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I appreciate the hon. Gentleman's welcome for some of the measures that we have taken, particularly in relation to repossessions, but our announcements on both VAT reduction and the extension and increase of the amount of money that will go to basic rate taxpayers will help people on low incomes through what are undoubtedly difficult times. The hon. Gentleman's proposal for reducing income tax also comes with a promise to cut public spending very substantially—by about £20 billion—which would impact on the living standards of the very people he is concerned about.
On lending to businesses, I agree with the hon. Gentleman that we need to make sure that we hold to account those banks in which we have shares. The Royal Bank of Scotland group has now agreed to take the Government money, and its announcement this weekend was extremely helpful. Assuming the Lloyds-HBOS merger goes ahead, that transaction will be completed in January, and we will need to make sure that they, too, are held to account. The additional Government help I have announced today of £1 billion being made available to small businesses is also important and will make a difference. The hon. Gentleman said that he wanted banks to do more, but although I agree with him on that, he does not seem to agree with us on the action we are taking to spend more to encourage businesses and to give them the money they need to get through this difficult time, including the measures I announced this afternoon to help them pay their tax bills and to help small businesses that are exporting.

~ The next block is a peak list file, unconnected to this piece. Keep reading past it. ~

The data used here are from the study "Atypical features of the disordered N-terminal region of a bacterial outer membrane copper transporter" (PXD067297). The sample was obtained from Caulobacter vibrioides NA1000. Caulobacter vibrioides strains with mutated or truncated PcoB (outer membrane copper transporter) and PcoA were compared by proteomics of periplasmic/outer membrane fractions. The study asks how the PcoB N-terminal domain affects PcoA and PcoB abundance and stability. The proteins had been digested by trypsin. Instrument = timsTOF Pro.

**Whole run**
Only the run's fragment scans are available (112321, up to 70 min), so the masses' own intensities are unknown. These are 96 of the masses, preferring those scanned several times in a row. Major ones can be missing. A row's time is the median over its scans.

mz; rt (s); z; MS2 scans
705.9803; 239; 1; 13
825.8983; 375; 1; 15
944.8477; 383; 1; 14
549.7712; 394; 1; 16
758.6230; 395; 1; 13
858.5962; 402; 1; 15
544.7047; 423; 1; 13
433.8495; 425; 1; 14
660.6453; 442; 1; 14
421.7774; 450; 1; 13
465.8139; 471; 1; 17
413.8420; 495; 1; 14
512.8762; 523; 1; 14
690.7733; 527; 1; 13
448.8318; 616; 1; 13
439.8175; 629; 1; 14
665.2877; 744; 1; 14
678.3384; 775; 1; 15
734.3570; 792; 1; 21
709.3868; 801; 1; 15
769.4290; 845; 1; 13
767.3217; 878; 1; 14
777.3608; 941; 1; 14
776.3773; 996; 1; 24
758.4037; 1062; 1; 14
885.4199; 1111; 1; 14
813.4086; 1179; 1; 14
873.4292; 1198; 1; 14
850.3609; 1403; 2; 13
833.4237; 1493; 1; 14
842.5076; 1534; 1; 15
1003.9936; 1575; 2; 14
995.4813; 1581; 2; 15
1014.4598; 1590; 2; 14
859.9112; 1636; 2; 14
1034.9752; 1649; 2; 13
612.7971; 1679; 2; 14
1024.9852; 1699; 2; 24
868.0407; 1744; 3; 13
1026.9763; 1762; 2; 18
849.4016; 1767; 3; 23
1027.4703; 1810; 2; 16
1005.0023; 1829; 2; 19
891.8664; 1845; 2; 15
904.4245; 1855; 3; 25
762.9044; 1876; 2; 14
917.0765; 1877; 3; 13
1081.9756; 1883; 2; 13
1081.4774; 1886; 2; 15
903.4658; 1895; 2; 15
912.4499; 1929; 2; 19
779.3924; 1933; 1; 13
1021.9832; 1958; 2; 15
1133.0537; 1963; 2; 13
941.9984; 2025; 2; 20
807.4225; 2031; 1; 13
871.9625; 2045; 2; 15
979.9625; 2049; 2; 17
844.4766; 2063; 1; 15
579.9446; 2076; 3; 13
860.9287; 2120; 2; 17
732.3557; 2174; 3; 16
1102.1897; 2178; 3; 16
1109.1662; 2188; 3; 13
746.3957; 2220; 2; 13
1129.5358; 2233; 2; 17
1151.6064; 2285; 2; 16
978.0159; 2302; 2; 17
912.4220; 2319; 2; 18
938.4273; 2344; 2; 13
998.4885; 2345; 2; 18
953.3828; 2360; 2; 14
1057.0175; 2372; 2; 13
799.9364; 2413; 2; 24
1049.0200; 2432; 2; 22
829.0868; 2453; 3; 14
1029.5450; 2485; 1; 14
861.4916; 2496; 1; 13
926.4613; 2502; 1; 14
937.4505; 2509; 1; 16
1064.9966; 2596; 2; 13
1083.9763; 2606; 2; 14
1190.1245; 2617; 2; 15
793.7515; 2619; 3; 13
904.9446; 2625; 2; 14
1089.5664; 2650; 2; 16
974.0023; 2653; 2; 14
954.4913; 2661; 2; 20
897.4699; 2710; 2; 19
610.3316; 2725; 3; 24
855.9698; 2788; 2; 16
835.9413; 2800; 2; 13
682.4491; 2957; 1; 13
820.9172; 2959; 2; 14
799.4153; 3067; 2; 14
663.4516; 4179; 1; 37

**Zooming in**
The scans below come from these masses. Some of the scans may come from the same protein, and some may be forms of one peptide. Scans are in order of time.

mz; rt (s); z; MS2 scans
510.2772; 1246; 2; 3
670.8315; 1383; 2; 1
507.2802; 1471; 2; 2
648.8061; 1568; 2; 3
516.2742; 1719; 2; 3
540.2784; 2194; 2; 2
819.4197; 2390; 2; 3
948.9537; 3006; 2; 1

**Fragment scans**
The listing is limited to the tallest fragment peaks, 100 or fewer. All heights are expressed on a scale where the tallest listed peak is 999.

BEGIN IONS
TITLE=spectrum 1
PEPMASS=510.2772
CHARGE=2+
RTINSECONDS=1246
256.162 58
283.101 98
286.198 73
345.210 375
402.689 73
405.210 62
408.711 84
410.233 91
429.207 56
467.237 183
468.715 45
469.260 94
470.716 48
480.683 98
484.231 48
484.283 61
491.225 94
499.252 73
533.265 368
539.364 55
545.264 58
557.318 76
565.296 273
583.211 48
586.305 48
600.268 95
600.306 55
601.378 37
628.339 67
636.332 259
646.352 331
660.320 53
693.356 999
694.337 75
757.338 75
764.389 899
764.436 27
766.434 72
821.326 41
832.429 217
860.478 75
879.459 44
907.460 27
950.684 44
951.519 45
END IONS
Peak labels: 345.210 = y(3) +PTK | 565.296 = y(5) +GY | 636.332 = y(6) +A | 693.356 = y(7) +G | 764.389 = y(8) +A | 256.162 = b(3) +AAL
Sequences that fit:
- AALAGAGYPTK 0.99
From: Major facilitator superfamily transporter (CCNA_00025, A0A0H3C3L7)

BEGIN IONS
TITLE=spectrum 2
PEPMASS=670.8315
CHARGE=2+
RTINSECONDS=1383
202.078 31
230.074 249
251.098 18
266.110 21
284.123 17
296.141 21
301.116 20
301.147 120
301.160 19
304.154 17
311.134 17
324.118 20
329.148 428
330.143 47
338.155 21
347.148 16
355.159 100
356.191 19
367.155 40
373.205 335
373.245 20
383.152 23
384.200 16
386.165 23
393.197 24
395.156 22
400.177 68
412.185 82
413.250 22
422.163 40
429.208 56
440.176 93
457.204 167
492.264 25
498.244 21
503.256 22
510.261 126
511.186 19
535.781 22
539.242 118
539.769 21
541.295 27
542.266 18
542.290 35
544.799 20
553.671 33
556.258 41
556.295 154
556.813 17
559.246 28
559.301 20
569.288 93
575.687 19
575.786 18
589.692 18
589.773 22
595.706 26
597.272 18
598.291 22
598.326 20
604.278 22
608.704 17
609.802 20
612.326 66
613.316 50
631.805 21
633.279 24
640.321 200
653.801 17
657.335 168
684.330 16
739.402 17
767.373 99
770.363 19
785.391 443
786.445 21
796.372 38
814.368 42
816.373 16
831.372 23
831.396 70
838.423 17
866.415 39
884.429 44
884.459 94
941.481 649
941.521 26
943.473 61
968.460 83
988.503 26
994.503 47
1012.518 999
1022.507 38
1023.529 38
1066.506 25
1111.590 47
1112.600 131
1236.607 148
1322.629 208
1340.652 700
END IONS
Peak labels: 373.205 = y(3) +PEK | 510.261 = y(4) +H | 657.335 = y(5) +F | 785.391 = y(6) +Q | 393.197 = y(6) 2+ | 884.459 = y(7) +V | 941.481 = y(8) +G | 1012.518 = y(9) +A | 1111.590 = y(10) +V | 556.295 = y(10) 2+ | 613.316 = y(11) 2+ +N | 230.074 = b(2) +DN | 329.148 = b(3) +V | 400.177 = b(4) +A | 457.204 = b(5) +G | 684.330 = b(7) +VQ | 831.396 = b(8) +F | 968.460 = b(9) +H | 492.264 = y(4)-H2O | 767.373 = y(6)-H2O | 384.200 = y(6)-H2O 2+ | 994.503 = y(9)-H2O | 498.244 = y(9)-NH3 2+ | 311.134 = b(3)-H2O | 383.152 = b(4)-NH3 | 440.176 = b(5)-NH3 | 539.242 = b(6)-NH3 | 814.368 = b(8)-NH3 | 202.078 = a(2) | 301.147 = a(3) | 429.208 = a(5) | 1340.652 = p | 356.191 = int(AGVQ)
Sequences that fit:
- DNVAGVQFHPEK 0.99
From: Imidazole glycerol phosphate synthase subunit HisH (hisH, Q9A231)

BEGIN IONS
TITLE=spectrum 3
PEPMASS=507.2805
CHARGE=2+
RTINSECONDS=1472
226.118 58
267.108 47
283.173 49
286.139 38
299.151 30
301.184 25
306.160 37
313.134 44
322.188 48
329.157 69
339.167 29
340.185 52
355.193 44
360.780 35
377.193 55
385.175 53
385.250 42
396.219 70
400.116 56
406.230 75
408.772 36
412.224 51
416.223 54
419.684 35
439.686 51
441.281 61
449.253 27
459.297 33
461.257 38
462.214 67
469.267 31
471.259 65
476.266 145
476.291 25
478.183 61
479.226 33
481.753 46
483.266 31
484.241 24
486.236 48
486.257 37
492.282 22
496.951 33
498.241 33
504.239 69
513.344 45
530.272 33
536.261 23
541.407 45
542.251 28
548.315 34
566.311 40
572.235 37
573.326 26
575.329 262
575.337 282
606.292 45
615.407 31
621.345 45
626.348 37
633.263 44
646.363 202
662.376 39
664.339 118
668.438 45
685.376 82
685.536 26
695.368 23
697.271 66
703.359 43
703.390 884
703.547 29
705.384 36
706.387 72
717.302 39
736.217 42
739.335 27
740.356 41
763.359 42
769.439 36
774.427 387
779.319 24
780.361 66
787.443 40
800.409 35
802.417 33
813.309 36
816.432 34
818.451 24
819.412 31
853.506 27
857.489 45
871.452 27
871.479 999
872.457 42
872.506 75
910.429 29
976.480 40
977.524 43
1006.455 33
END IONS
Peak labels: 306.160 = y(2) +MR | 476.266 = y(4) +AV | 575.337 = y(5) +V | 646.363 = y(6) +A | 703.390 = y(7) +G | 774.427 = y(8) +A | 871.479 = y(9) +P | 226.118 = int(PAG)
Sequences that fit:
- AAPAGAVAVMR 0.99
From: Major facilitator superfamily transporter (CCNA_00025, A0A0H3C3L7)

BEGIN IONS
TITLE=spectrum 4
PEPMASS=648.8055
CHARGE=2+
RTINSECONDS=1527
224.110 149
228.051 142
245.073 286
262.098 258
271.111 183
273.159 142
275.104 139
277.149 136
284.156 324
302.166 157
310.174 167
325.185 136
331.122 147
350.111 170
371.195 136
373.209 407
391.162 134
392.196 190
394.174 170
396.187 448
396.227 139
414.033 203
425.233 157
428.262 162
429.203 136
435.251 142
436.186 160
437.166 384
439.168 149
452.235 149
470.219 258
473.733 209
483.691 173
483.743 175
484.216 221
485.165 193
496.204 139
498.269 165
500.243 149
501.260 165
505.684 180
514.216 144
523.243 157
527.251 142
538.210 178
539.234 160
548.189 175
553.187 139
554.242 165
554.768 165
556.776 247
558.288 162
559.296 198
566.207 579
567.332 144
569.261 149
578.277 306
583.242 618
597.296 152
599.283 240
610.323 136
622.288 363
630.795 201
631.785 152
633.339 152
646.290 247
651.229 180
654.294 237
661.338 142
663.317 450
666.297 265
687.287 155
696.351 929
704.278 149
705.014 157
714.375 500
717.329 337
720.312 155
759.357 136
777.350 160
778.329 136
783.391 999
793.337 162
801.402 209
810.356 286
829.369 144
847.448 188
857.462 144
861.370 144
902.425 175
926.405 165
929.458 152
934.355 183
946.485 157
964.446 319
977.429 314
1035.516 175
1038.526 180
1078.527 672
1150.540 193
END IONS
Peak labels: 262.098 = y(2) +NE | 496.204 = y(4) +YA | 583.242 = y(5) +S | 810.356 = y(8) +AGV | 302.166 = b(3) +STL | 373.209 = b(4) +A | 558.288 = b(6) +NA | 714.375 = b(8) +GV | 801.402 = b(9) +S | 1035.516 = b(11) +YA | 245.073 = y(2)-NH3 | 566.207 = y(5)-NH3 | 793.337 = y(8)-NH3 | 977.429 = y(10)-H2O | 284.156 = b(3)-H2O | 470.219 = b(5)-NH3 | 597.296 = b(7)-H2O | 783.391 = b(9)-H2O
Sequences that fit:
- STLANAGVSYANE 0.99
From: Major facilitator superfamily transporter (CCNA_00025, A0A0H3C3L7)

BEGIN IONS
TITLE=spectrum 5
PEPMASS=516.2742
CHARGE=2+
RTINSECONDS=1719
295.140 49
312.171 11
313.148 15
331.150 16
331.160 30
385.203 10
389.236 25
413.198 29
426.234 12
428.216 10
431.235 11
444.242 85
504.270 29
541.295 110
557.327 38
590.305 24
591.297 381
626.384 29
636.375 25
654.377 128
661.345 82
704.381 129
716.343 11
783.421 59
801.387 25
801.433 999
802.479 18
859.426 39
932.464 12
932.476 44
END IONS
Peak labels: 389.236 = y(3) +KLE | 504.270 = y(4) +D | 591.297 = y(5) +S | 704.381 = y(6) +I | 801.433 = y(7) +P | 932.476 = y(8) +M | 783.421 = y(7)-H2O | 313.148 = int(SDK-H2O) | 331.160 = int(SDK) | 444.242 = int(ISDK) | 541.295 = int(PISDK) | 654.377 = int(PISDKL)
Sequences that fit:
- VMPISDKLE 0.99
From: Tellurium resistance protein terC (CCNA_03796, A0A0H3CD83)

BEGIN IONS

On housing, we are providing substantial sums to enable the building of more social housing, as well as to ensure the renovation of homes. Whenever anything is announced, the Liberals always call for more, yet it is not entirely clear how on earth they would be able to fund any of it given the fact that their tax and spending policies simply do not add up. I understand what the hon. Gentleman says, but I simply do not agree with him.
I think that what we have announced today will go a long way. We are putting about £18 billion into the economy between now and April 2010. Such action is supported not just by a wide range of people in this country, but, increasingly, by countries across the world as absolutely essential, and the hon. Gentleman at least understands what the shadow Chancellor does not: many of the problems all of us face today are truly international.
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